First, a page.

Get into a larger tank

fish in tankThere is a species of fish – the Japanese carp, known as the Koi – that will grow in size only in proportion to the size of the body of water it is in. When placed in a small aquarium the fish will only grow to be two or three inches long. If placed in a larger body of water, it will grow to six to ten inches. When placed in a large lake, it can reach its full size of two or three feet in length.

In like manner, your environment can inhibit and limit your personal growth and development. It may be the job you’re in—although you feel secure and the work is tolerable, you’re stuck in a mind-numbing environment and your head is hitting the proverbial glass ceiling. It may be the town you live in—the provincial mentality is stifling. The friends you associate with may be stymying—you may need a more intellectually invigorating group.

But the right environment can stimulate your growth and help you reach your potential. Fortunately, you do have control over this dimension of life; you can choose where you work, you can move to a city that inspires you, and you can choose friends that will stretch you.

To illustrate this idea, I’ll use two of my family members.

After graduating from college, my daughter, Lauren, made some bold moves that placed her in a “large pond.” First, she moved from a small college town in Texas to New York City. She got a nice and adequate job, but after working there for a few years, she realized she needed a greater challenge, so she went to work at American Express. Soon, AMEX moved her to Singapore for a year, then back to NYC. In the meantime, she completed a master’s degree from Columbia. Can you sense the mix of challenges, thrills, fear, insecurities and joys involved in making these moves?

My son-in-law, Jonathan, is a board certified emergency room physician. He has served two tours-of-duty in the Navy. For one of his assignments he was stationed at Camp Bastion in Afghanistan. It was one of the busiest trauma centers in the world. He saw more and learned more in nine months than some physicians would see and learn in a lifetime here in the states. He got into a larger pond.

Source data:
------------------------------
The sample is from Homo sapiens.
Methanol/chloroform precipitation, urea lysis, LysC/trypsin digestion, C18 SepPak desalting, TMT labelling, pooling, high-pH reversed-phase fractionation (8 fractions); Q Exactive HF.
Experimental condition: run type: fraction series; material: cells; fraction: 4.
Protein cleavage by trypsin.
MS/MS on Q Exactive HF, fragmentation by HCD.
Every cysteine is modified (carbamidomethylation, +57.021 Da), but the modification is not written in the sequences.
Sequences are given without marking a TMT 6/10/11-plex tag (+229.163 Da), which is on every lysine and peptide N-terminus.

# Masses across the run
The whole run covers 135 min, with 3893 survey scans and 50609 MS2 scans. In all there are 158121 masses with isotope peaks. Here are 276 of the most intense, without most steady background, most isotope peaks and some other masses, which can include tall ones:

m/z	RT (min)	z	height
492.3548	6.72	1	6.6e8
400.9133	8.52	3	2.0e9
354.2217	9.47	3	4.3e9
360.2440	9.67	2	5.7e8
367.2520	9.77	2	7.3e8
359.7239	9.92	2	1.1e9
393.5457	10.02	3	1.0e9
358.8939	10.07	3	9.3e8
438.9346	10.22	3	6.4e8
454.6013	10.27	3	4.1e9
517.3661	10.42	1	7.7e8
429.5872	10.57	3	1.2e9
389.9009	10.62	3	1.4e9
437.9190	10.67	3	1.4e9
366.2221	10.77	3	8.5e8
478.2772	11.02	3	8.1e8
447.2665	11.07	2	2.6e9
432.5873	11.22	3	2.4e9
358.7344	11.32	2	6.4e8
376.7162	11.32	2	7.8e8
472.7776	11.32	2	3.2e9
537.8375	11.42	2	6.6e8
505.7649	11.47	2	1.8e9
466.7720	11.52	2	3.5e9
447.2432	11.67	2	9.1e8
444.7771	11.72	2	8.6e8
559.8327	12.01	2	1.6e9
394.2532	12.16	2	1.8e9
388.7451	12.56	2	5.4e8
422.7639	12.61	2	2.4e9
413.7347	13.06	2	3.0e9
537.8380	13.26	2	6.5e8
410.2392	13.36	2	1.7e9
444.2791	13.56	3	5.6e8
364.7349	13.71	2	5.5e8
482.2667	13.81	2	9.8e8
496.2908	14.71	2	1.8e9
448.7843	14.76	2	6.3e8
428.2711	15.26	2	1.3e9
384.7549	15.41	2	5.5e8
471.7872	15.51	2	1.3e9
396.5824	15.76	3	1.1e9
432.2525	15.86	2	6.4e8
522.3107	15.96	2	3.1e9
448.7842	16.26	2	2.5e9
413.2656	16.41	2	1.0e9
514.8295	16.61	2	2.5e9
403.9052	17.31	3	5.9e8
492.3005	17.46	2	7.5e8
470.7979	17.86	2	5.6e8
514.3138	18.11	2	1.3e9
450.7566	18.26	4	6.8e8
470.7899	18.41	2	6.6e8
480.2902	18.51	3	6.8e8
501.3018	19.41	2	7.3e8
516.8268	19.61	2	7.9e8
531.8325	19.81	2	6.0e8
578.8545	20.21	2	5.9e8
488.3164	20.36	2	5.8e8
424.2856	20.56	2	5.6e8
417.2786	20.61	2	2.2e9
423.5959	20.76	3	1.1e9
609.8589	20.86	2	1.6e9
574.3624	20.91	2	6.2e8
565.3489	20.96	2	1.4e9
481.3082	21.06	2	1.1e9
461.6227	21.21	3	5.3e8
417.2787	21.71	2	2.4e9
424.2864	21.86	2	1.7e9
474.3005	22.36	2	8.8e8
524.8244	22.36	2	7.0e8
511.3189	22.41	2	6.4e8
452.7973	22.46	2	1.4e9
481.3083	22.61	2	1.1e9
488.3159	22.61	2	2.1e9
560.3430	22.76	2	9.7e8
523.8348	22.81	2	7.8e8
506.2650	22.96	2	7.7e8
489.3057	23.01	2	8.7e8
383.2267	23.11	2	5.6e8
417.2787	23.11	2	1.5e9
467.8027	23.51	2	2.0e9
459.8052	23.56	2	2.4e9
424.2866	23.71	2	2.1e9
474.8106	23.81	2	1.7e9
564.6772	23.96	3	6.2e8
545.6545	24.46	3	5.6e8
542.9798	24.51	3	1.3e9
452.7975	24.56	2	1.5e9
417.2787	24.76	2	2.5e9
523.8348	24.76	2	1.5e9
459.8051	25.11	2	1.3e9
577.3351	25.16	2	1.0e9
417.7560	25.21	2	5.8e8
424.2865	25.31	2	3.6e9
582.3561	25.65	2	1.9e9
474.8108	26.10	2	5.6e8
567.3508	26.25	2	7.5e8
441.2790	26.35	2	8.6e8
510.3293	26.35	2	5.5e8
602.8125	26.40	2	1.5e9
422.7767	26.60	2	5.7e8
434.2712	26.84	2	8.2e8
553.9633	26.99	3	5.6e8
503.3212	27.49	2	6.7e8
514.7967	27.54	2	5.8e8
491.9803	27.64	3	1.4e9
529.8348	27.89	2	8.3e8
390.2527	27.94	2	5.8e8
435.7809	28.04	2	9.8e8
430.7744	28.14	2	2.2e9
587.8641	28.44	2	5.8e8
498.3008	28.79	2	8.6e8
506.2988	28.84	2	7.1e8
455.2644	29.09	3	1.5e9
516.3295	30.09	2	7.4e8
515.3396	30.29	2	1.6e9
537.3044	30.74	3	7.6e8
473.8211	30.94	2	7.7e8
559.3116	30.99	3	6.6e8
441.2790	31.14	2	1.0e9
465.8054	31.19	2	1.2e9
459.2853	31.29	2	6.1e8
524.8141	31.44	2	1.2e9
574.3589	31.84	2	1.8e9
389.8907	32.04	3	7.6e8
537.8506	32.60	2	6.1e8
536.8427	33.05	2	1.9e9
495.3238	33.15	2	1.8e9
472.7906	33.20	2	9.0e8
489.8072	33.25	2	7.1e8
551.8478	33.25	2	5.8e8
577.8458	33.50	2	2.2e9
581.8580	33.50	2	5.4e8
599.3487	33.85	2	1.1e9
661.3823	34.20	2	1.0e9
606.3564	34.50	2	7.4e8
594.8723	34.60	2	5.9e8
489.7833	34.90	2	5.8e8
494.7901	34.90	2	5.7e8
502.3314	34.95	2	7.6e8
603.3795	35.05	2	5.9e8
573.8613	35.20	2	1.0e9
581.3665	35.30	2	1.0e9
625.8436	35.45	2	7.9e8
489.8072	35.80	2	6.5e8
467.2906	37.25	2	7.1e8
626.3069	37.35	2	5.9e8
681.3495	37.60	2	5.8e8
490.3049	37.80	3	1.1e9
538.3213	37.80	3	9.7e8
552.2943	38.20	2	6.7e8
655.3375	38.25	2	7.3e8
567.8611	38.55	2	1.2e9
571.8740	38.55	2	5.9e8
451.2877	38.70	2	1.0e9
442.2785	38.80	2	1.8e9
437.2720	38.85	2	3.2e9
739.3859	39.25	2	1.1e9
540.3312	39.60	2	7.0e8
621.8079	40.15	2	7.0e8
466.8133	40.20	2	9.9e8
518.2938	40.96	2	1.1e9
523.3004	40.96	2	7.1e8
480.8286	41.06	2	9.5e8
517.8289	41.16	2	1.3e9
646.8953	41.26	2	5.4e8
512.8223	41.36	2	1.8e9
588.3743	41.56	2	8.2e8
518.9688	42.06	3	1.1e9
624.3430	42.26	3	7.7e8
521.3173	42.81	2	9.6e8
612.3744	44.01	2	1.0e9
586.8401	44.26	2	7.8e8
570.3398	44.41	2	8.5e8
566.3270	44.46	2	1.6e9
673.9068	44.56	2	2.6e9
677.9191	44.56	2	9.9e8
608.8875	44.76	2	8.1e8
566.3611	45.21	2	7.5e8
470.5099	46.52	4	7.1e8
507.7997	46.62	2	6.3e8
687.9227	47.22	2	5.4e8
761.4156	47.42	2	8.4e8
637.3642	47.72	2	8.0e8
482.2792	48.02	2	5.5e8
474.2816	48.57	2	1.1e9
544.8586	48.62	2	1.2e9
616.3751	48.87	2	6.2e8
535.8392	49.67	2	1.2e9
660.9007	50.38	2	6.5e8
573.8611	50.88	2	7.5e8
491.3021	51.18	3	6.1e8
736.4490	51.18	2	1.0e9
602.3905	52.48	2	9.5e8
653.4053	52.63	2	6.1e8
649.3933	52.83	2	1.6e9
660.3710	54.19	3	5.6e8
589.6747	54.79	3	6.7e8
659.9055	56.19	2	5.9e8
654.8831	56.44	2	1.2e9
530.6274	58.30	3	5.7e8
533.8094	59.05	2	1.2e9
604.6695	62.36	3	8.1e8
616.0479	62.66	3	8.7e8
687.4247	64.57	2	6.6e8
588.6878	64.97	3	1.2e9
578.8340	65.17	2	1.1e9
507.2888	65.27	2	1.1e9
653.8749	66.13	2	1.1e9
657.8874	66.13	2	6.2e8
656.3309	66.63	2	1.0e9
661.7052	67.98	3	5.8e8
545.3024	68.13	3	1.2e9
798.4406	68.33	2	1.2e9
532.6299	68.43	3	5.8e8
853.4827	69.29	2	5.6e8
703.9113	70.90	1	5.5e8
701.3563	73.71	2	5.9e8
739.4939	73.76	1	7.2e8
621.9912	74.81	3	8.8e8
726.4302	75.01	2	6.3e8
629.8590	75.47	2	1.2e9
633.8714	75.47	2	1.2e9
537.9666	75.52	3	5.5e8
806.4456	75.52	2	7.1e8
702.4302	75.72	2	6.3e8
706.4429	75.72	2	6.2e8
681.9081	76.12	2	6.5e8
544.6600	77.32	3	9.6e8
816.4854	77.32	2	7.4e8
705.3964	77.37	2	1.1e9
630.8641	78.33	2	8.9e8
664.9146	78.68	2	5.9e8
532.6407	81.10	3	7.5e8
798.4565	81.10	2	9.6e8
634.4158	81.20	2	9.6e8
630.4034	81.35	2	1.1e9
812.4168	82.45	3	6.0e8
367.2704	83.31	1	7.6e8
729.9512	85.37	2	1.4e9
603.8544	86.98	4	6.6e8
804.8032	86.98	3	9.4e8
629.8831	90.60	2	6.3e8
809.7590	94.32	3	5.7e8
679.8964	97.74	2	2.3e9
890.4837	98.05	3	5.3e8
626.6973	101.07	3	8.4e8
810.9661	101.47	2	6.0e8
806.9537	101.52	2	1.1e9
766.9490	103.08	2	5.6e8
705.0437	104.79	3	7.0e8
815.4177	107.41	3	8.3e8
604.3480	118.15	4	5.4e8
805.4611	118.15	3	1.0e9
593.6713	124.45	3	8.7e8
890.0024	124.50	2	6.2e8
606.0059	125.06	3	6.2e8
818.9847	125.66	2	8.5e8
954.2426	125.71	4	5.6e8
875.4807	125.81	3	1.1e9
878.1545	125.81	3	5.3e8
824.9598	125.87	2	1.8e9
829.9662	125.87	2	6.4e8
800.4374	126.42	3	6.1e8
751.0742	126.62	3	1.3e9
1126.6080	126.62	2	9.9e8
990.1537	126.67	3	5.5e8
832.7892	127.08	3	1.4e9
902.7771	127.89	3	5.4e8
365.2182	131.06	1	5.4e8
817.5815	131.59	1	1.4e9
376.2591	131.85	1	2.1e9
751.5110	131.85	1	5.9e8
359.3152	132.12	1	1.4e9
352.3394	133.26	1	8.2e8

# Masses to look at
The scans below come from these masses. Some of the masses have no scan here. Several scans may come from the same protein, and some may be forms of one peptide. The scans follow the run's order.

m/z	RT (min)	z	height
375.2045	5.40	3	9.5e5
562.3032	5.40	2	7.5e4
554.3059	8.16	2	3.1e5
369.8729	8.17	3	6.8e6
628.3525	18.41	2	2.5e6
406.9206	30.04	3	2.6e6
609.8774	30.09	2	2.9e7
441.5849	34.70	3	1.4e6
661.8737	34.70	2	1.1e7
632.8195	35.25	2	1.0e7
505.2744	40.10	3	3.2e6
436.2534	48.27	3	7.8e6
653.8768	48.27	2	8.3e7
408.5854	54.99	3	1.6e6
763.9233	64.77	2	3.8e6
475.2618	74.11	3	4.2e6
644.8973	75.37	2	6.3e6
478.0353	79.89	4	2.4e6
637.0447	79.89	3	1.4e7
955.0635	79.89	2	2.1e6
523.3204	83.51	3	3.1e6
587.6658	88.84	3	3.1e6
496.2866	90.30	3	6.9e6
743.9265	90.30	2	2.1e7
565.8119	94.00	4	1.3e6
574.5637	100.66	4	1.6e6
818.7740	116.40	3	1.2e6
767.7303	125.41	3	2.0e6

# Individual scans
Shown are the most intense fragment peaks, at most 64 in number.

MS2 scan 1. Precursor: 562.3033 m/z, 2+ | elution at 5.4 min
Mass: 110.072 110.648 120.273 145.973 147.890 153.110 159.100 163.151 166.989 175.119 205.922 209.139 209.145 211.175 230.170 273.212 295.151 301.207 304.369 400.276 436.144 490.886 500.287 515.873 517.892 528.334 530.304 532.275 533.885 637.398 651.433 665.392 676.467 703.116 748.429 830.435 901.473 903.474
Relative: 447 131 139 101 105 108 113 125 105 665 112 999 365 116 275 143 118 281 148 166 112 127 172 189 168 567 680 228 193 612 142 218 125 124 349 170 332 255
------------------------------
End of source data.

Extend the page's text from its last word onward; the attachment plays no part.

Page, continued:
Don’t underestimate the courage it takes to change environments and the effort it takes to adjust to and flourish in a new one. It can be intimidating and challenging. You may even fail. But it’s worth the risk and effort. Life is too short to waste; it’s not a dress rehearsal, and it’s the only one you get.

You don’t want this written on your tombstone: Died, 55 years old; buried, 70 years old.

[reminder]Share your thoughts about this essay. [/reminder]


What? – Our personal growth and development can be enhanced or stymied by our environment.
So what? – Beware of the times in life when you are too comfortable and unchallenged. You may need to “get into a larger tank.”
Now what? – Analyze where you are in life. Does your environment provide the room and stimulus for personal growth? If not, what will you do?

Leaders – Do you create environments and opportunities in your organization in which people can grow and develop? Consider each member of your team and customize a plan that will optimize their personal development.

Be frugal – get rich slowly



The quickest way to double your money is to fold it in half and put it in your back pocket. -Will Rogers

The Millionaire Next Door, written by Stanley and Danko, is full of surprises. The authors’ massive research project sought to determine the profile of the average American family that had a financial net worth of at least a million dollars. They discovered that typical millionaire family members:

  • Do not wear designer watches
  • Buy clothes at stores like Dillard’s and J.C. Penney
  • Drive cars that are 3-5 years old; usually a domestic model
  • Do not live in an upscale neighborhood

One of the key commonalities among this group is that they are frugal and live well below their means.

It pays to be frugal.

Both my wife and I grew up poor, so being frugal was embedded in our lifestyle from childhood. I’m so frugal that I’ve been banned from eating at all-you-can-eat restaurants in 35 states.

  • We still use coupons, shop for good deals, wear clothes a long time, and drive our cars to exhaustion.
  • Every year of our marriage (36 and counting) we have lived by an annual budget. It’s the best way to manage money (which does need to be managed).
  • Every December we do an audit of our expenses, looking for areas that we can tweak and save money.
  • As our income has risen, we’ve kept our living expenses the same and we save the difference.

We’ve discovered that small savings add up to significant amounts of money. Our frugality has paid off. We’re one of the families that Stanley and Danko talk about in their book.

On a commercial level, the benefit of being frugal can be profound. An article in the New York Times magazine noted: “While working the line at Harley-Davidson’s factory in York, Pa., Mark Dettinger noticed a small problem. The plastic piece that held electrical parts to the front of a motorcycle, a piece about the size of a hardcover book, wasn’t fitting correctly. Every time a new bike came down the line, it took a few extra shoves to push it into place. In fact, it took an extra 1.2 seconds.